The call of the council to a dialogical encounter with Jews may be seen as one of the more important fruits of the spirit of renewal generated by the council in its deliberations and decrees. The council’s call is an acknowledgement of the conflicts and tensions that have separated Christians and Jews through the centuries and of the Church’s determination, as far as possible, to eliminate them. It serves both in word and action as a recognition of the manifold sufferings and injustices inflicted upon the Jewish people by Christians in our own times as well as in the past. It speaks from the highest level of the Church’s authority to serve notice that injustices directed against the Jews at any time from any source can never receive Catholic sanction or support.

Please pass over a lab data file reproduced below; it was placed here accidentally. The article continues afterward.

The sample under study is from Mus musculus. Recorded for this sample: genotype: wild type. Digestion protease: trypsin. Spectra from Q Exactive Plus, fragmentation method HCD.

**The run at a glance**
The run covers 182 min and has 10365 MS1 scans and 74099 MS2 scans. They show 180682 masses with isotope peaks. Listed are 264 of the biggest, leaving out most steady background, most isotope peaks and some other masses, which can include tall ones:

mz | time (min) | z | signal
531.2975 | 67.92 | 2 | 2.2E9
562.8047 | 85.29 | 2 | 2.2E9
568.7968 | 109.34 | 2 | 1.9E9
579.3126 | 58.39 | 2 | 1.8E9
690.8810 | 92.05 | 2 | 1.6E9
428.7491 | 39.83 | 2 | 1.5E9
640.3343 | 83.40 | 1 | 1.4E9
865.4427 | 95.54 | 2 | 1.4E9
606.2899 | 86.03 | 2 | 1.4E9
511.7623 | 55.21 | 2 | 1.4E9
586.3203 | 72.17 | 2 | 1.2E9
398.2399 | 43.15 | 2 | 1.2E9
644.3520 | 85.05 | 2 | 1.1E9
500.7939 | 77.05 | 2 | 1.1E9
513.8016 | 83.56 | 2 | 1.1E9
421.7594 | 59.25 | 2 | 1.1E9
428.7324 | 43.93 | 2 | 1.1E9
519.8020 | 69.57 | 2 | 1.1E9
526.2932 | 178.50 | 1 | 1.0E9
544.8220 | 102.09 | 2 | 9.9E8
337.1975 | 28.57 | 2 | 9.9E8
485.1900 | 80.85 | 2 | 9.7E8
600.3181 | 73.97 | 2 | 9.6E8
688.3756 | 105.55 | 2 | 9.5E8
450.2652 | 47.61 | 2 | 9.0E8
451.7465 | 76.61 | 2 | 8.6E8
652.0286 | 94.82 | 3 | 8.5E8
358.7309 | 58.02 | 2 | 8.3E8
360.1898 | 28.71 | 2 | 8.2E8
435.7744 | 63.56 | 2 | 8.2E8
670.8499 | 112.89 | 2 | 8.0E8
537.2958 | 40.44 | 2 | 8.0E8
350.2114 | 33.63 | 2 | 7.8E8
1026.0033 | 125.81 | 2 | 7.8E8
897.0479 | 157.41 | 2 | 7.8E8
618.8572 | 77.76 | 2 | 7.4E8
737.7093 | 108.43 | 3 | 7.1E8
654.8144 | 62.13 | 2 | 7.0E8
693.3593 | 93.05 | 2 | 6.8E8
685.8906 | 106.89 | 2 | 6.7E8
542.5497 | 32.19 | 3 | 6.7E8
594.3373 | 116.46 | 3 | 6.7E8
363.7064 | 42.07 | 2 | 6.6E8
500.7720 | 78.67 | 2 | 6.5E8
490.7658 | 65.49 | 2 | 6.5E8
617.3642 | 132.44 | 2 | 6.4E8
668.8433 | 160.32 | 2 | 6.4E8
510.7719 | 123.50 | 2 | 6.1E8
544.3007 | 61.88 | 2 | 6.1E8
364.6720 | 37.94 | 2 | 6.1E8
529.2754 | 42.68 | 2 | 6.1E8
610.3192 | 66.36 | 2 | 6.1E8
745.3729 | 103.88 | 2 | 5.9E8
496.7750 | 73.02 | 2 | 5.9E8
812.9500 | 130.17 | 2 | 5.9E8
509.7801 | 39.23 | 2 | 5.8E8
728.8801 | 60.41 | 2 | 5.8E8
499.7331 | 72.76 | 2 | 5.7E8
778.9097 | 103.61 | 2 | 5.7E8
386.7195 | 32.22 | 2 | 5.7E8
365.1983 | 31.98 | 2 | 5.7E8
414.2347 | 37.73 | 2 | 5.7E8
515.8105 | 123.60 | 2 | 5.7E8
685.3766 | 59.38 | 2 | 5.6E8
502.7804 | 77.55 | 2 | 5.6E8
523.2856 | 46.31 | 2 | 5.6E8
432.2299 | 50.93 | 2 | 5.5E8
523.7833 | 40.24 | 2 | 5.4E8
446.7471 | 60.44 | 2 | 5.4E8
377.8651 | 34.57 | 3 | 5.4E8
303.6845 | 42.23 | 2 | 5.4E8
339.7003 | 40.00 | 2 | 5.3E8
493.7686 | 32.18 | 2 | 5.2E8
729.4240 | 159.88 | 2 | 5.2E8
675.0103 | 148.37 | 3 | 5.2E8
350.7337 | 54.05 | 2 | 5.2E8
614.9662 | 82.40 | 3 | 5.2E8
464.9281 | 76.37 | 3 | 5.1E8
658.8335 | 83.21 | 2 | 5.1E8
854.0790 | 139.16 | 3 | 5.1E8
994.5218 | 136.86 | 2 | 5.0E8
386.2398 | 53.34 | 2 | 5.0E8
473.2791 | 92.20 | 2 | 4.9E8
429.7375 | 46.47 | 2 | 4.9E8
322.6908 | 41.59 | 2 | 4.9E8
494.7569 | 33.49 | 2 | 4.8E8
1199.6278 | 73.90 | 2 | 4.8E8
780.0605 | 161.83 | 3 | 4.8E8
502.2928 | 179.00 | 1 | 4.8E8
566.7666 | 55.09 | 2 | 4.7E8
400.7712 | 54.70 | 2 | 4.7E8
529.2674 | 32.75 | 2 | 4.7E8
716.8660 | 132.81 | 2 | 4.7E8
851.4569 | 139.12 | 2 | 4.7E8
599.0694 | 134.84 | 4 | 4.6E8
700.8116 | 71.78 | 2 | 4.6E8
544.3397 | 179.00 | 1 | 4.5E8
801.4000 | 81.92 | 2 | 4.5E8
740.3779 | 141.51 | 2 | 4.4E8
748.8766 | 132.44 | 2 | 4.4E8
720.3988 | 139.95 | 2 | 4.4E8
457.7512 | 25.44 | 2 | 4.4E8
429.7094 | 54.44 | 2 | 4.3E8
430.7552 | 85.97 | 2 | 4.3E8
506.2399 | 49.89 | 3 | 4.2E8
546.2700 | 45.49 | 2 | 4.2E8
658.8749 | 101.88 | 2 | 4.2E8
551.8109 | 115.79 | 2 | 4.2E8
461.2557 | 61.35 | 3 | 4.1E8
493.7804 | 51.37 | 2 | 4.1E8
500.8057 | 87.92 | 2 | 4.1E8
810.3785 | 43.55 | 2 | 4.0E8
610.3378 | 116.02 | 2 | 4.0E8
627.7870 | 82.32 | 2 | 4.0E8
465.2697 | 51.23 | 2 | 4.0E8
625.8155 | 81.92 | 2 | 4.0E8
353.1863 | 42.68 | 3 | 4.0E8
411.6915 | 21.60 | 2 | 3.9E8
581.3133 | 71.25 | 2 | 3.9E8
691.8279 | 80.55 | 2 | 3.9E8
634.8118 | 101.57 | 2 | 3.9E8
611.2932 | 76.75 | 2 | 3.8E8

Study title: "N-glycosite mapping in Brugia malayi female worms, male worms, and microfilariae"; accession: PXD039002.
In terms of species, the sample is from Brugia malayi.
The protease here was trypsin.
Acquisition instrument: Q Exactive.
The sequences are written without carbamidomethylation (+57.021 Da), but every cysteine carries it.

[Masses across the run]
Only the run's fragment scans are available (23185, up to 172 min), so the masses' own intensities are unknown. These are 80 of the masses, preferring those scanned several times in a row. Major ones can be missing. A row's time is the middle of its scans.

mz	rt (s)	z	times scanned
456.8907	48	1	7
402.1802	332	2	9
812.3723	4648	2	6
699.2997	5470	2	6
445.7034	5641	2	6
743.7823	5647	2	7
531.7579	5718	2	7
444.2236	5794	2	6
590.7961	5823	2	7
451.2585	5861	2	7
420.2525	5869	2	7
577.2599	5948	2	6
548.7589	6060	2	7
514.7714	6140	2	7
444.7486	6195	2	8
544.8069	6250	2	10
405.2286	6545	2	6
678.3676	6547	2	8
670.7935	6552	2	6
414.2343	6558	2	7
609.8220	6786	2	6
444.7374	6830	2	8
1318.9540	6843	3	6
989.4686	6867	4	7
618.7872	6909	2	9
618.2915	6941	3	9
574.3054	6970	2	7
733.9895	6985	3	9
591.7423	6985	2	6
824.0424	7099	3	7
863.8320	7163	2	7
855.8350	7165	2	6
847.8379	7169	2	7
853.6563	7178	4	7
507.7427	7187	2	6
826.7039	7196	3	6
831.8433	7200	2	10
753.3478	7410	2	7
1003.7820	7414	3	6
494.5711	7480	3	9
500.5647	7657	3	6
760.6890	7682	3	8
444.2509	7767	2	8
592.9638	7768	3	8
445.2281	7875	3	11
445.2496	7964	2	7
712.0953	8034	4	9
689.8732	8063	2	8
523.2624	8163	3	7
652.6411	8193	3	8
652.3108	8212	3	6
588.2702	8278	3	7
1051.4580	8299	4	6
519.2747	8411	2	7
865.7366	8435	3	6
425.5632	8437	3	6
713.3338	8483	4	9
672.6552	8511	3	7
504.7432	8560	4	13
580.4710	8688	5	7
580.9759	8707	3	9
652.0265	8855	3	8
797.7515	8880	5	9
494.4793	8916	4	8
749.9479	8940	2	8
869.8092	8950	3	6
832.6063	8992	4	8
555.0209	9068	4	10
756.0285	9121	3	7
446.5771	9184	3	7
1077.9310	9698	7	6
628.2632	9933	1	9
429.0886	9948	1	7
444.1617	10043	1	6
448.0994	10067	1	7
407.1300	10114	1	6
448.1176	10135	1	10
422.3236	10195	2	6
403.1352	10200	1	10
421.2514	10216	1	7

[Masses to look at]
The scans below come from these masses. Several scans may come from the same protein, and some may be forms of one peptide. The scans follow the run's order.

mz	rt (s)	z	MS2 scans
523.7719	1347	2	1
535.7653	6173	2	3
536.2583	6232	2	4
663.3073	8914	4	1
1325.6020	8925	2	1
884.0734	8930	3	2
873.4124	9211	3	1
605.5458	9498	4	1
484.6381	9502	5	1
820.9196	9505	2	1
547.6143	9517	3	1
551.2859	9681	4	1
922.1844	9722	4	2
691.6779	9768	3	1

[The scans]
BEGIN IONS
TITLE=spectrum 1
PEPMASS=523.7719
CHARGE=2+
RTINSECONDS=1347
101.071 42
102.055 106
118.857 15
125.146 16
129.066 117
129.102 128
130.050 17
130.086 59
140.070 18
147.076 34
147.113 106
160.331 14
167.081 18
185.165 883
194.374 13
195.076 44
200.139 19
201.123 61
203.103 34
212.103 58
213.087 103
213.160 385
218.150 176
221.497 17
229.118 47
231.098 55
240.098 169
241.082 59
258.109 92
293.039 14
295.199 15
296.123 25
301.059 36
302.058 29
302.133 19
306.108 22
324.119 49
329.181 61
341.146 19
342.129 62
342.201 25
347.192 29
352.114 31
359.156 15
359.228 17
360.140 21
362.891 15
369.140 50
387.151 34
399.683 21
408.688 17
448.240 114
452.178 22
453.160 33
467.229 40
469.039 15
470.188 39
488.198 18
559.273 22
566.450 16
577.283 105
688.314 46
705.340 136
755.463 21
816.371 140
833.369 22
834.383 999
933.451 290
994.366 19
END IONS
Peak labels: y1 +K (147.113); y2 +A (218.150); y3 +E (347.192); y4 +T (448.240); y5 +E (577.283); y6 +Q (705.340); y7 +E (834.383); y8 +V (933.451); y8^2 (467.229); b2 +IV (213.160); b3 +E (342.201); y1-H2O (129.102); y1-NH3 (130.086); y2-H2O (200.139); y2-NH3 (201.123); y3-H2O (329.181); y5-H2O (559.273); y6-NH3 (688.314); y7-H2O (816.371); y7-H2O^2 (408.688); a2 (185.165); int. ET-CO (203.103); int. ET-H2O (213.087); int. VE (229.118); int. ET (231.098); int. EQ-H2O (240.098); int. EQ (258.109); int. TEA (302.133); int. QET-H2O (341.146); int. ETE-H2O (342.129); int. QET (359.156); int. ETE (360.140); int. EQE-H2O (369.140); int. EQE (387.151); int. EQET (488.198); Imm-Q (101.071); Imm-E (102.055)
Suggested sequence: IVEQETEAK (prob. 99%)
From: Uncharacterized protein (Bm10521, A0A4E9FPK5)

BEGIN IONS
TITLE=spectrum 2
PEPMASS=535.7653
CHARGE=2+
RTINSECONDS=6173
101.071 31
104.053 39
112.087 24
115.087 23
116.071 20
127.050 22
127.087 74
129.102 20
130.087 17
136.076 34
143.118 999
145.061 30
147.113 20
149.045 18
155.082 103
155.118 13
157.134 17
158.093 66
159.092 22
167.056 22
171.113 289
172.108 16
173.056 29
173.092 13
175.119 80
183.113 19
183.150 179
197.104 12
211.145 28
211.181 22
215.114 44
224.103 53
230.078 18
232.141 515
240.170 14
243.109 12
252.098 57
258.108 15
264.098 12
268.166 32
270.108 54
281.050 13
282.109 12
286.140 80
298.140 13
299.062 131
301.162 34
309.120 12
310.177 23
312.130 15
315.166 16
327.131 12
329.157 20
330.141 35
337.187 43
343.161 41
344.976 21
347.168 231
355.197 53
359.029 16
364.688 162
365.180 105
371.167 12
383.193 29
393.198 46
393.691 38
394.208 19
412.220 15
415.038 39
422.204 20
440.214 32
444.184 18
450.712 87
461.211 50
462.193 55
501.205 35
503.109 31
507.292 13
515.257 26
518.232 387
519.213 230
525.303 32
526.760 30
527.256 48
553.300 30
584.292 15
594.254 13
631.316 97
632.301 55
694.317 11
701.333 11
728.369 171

In 2000, the USCCB elaborated in Catholic Teaching on The Shoah: Implementing the Holy See’s We Remember. There, the bishops acknowledge that Christian anti-Judaism laid the groundwork for racial, genocidal anti-semitism “by stigmatizing not only Judaism but Jews themselves for opprobrium and contempt” (10). They take seriously the historical reality of Christian complicity in the death of six million Jews in The Shoah. The bishops encourage mutual understanding, dialogue, and cooperation. They call anti-Semitism “a most serious sin.” Citing We Remember, they say, “It is not a matter of mere words, but indeed of binding commitment… We wish to turn awareness of past sins into a firm resolve to build a new future in which there will be no more anti-Judaism among Christians.”